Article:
A blog by runners. For runners.

Dealing with walking pain

dealing with walking pain

A lot of emphasis is placed on preventing and healing running injuries. However, walkers also experience a variety of aches and pains both big and small through the sport.

Walking – like running – entails impact and repetitive motion, so it’s important walkers pay attention to tweaks and twinges as they happen.

Here are some common complaints and what to do about them.

1. Blisters

  • Problem: There are few things worse than feeling hot spots while walking only to return home to bloody socks and raw blisters. Friction with walking can be just as severe as with running, and since walking a mile involves more steps – there’s more opportunity to rub yourself the wrong way if your footwear is ill-fitting.
  • Solution: It’s important you find a pair of walking shoes that fit the right way. Be sure to check our our list of 5 important considerations before buying your next pair. Beyond that, socks make a big different, so try choosing materials that prevent sweat from building up. To protect the damage that’s already done, try using some blister band-aids, as well as following these suggestions.

2. Shin Splints

  • Problem: That nagging pain known as shin splints is caused by inflammation, and it’s a problem many walkers, joggers, and runners face. Usually the culprit is doing too much too soon and not resting. Other times, the surface underfoot might be to blame. Whatever the cause, it hurts and can be very discouraging.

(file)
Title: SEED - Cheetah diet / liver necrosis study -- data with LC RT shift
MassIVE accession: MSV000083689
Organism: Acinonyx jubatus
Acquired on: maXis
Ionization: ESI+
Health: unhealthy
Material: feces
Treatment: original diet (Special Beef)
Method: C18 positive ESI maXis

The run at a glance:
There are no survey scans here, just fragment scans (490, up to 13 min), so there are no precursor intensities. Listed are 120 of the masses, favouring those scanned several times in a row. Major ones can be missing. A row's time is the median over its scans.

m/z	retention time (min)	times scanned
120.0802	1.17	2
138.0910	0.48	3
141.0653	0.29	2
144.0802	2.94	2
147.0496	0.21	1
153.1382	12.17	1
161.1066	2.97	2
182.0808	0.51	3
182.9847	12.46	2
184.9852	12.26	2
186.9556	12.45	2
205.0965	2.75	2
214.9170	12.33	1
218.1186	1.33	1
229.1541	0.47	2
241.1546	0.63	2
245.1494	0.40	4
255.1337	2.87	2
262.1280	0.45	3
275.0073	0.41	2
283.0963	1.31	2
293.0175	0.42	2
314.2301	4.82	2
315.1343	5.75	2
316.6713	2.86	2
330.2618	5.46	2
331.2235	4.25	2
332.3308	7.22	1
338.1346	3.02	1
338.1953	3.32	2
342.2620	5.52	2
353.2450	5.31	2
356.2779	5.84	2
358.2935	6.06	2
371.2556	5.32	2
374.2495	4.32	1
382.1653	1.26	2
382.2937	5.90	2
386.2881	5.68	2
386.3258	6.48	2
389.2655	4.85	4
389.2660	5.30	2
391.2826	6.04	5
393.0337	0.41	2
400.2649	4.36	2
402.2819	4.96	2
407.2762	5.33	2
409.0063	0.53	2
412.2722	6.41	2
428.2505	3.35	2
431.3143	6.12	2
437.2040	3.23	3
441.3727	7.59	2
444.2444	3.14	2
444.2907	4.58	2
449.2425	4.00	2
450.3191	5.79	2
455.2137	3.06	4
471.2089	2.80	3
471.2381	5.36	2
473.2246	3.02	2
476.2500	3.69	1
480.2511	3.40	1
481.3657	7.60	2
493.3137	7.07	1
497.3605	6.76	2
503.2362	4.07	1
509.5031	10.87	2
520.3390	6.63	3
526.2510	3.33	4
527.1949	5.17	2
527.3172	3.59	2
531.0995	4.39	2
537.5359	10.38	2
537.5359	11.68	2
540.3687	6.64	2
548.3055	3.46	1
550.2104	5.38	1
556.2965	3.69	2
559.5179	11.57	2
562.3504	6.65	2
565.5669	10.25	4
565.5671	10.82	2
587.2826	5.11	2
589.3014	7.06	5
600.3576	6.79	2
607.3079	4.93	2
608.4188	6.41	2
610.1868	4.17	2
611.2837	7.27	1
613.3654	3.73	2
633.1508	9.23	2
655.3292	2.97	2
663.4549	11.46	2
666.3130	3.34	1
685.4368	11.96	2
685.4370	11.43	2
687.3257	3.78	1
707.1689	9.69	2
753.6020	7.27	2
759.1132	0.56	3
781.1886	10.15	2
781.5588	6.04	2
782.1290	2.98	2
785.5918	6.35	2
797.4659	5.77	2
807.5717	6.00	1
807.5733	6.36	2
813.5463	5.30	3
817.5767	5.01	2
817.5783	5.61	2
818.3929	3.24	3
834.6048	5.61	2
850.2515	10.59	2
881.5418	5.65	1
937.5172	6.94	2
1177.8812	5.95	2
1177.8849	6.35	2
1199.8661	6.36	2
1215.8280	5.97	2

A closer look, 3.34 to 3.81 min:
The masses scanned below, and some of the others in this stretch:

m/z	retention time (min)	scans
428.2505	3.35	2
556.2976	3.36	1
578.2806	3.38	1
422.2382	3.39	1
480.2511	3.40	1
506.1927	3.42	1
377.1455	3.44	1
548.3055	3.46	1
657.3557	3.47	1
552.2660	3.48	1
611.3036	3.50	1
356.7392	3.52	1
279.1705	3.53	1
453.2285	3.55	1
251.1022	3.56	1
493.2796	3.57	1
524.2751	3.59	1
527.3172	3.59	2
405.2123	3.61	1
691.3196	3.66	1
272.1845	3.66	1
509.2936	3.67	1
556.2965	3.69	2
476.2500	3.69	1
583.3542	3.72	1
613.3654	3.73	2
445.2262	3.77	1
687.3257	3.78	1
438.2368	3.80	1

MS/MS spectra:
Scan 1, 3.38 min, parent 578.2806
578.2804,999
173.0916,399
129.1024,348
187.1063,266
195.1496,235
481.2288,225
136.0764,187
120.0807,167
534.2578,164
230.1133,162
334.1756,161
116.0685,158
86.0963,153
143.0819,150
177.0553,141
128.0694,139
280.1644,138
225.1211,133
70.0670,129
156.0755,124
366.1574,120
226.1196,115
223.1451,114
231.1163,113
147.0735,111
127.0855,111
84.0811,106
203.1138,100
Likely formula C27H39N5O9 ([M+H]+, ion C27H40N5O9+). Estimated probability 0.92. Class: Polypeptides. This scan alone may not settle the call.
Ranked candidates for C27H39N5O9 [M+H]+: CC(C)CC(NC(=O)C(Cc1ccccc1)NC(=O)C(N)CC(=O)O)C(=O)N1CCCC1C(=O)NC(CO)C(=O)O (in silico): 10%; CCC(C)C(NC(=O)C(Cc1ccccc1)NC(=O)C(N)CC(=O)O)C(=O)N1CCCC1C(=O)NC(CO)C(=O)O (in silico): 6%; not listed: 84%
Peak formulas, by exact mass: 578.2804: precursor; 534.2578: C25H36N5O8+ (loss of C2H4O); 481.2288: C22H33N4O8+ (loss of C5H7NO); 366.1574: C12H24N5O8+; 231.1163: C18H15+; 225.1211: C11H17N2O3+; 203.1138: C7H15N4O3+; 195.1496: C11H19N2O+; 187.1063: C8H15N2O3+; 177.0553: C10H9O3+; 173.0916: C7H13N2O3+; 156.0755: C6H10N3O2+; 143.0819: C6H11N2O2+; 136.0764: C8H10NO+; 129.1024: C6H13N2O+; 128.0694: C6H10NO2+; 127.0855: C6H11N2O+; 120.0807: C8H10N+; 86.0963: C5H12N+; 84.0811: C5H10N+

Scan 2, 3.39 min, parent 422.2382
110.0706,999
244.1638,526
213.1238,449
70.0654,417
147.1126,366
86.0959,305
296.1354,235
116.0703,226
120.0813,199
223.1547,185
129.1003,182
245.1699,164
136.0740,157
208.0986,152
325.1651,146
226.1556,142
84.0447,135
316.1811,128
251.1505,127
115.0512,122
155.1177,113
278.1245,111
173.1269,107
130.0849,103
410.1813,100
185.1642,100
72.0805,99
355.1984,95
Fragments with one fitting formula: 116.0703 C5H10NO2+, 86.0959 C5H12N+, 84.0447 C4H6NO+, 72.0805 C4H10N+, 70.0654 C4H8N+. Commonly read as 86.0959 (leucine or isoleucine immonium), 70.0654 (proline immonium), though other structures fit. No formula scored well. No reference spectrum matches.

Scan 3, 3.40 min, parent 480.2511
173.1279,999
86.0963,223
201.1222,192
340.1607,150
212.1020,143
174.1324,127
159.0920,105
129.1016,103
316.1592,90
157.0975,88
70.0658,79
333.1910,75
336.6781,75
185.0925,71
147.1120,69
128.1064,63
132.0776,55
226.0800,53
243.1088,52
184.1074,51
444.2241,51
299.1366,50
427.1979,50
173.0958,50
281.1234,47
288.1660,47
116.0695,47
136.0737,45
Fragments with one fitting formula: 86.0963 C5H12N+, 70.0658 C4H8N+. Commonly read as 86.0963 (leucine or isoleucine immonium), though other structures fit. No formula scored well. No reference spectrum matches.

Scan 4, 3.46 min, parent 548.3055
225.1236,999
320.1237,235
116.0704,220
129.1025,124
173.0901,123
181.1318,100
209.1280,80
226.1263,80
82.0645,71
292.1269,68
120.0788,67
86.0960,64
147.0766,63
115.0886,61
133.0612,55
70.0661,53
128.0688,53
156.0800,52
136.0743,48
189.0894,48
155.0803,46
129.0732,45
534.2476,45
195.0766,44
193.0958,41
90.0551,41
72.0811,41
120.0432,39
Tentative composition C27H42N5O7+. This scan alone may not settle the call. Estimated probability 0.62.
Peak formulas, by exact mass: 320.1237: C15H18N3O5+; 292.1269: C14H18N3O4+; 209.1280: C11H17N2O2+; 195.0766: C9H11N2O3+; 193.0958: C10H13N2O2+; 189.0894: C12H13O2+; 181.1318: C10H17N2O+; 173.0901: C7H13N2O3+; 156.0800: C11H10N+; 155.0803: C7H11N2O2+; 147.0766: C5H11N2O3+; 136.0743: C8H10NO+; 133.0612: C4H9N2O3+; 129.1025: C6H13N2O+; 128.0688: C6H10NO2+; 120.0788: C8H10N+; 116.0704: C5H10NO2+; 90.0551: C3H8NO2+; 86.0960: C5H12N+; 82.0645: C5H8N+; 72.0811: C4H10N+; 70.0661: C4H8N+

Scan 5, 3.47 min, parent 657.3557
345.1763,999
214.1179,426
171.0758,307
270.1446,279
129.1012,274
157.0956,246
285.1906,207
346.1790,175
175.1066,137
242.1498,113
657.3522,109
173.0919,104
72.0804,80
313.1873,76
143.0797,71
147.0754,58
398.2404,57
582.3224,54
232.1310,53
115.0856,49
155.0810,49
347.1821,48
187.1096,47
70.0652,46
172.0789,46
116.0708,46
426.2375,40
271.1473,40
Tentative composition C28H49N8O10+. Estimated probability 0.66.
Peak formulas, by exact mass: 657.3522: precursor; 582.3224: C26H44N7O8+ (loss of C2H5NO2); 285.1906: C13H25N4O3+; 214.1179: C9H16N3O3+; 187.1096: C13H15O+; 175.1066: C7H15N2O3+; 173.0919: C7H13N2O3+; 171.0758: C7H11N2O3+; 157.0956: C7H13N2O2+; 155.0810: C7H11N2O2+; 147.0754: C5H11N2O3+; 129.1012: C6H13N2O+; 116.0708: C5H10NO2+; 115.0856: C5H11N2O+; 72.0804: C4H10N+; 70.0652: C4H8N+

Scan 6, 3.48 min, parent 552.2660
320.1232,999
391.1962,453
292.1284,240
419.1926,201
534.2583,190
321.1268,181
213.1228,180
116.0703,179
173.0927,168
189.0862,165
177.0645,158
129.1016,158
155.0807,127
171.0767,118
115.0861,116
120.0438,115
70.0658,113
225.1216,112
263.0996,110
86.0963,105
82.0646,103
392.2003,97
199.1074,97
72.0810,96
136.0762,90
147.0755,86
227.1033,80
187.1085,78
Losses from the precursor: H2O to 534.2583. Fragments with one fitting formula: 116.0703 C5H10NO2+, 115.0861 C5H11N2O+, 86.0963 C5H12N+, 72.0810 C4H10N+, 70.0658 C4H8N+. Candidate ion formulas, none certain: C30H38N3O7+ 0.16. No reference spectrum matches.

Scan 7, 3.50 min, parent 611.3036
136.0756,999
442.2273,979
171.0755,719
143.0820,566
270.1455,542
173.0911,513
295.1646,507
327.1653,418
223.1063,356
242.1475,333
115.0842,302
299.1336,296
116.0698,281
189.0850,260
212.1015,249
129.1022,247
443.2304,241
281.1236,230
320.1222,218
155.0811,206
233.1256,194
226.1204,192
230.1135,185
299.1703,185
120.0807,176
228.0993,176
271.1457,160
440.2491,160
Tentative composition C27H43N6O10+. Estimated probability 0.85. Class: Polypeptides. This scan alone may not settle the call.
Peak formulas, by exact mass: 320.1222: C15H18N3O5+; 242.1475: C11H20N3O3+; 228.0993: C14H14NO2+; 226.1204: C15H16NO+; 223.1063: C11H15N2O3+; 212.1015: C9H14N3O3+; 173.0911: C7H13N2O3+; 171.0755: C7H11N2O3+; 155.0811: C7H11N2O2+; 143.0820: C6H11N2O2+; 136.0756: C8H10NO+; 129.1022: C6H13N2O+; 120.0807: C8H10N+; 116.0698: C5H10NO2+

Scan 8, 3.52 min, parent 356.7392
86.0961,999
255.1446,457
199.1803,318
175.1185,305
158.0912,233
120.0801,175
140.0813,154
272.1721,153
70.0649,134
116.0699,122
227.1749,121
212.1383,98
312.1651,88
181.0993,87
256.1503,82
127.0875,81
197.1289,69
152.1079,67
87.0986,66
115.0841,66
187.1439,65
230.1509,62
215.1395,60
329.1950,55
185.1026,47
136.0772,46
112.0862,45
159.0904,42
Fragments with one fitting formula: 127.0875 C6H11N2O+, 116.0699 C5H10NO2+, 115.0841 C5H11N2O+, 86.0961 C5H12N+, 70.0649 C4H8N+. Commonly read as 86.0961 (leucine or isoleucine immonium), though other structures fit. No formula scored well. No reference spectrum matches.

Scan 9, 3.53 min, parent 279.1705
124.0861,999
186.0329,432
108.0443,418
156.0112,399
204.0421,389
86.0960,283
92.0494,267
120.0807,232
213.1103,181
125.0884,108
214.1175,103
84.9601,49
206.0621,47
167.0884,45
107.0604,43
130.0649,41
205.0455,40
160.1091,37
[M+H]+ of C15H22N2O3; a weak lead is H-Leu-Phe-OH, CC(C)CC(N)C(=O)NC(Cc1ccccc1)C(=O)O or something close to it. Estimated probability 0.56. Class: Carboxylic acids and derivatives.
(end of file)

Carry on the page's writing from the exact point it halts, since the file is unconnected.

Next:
• Solution: If you’re a beginning walker, take a look at the miles or hours you’ve spent on your feet this week. If it seems much higher than the previous weeks, take a few days off to heal. Also examine your route to see if cement sidewalks or other hard surfaces might be to blame. A nice cinder trail or even a grassy path can feel amazing and restore your legs.

3. Plantar Fasciitis

  • Problem: This injury can be tricky and happen when you least expect it. You can wake one morning and find yourself in agony upon stepping out of bed. The bottom of your foot – particularly the heel and arch – rages with pain. It may get better as the day rolls on only to return the next morning. People with higher arches tend to have more issues with plantar fasciitis, as well as those who pronate.
  • Solution: It’s always good to get this sort of pain checked out by a doctor. Get your foot examined to determine your arch and pronation status. From there, you’ll want to rest your feet (and choose exercise that doesn’t involve stressing the same area) and consider getting orthotics or doing strengthening exercises to correct the problem. The good news: “Out of 100 people with plantar fasciitis, about 95 are able to relieve their heel pain with nonsurgical treatments.”

4. Knee Pain

  • Problem: There are a variety of ways the body absorbs shock and internalizes repetitive motion. Often, the knees take the brunt and respond with pain signals. Since the aches can be difficult to distinguish, anything sensation that lasts longer than a week or two – especially after rest – should be checked out by a professional. There are a host of knee injuries, including runner’s knee (walkers can get it, too!), IT-band tightness (that presents in the knee), and so on.
  • Solution: Examine your entire exercise regimen. Often, weak leg muscles might be to blame for certain knee injuries that result from overuse. As with other issues, walking surface is another area for examination – with softer surfaces being more protective over harder ones. Doing lots of uphill or downhill stretches may also aggravate knee pain and should be avoided if they cause discomfort.

Written by  Ashley Marcin.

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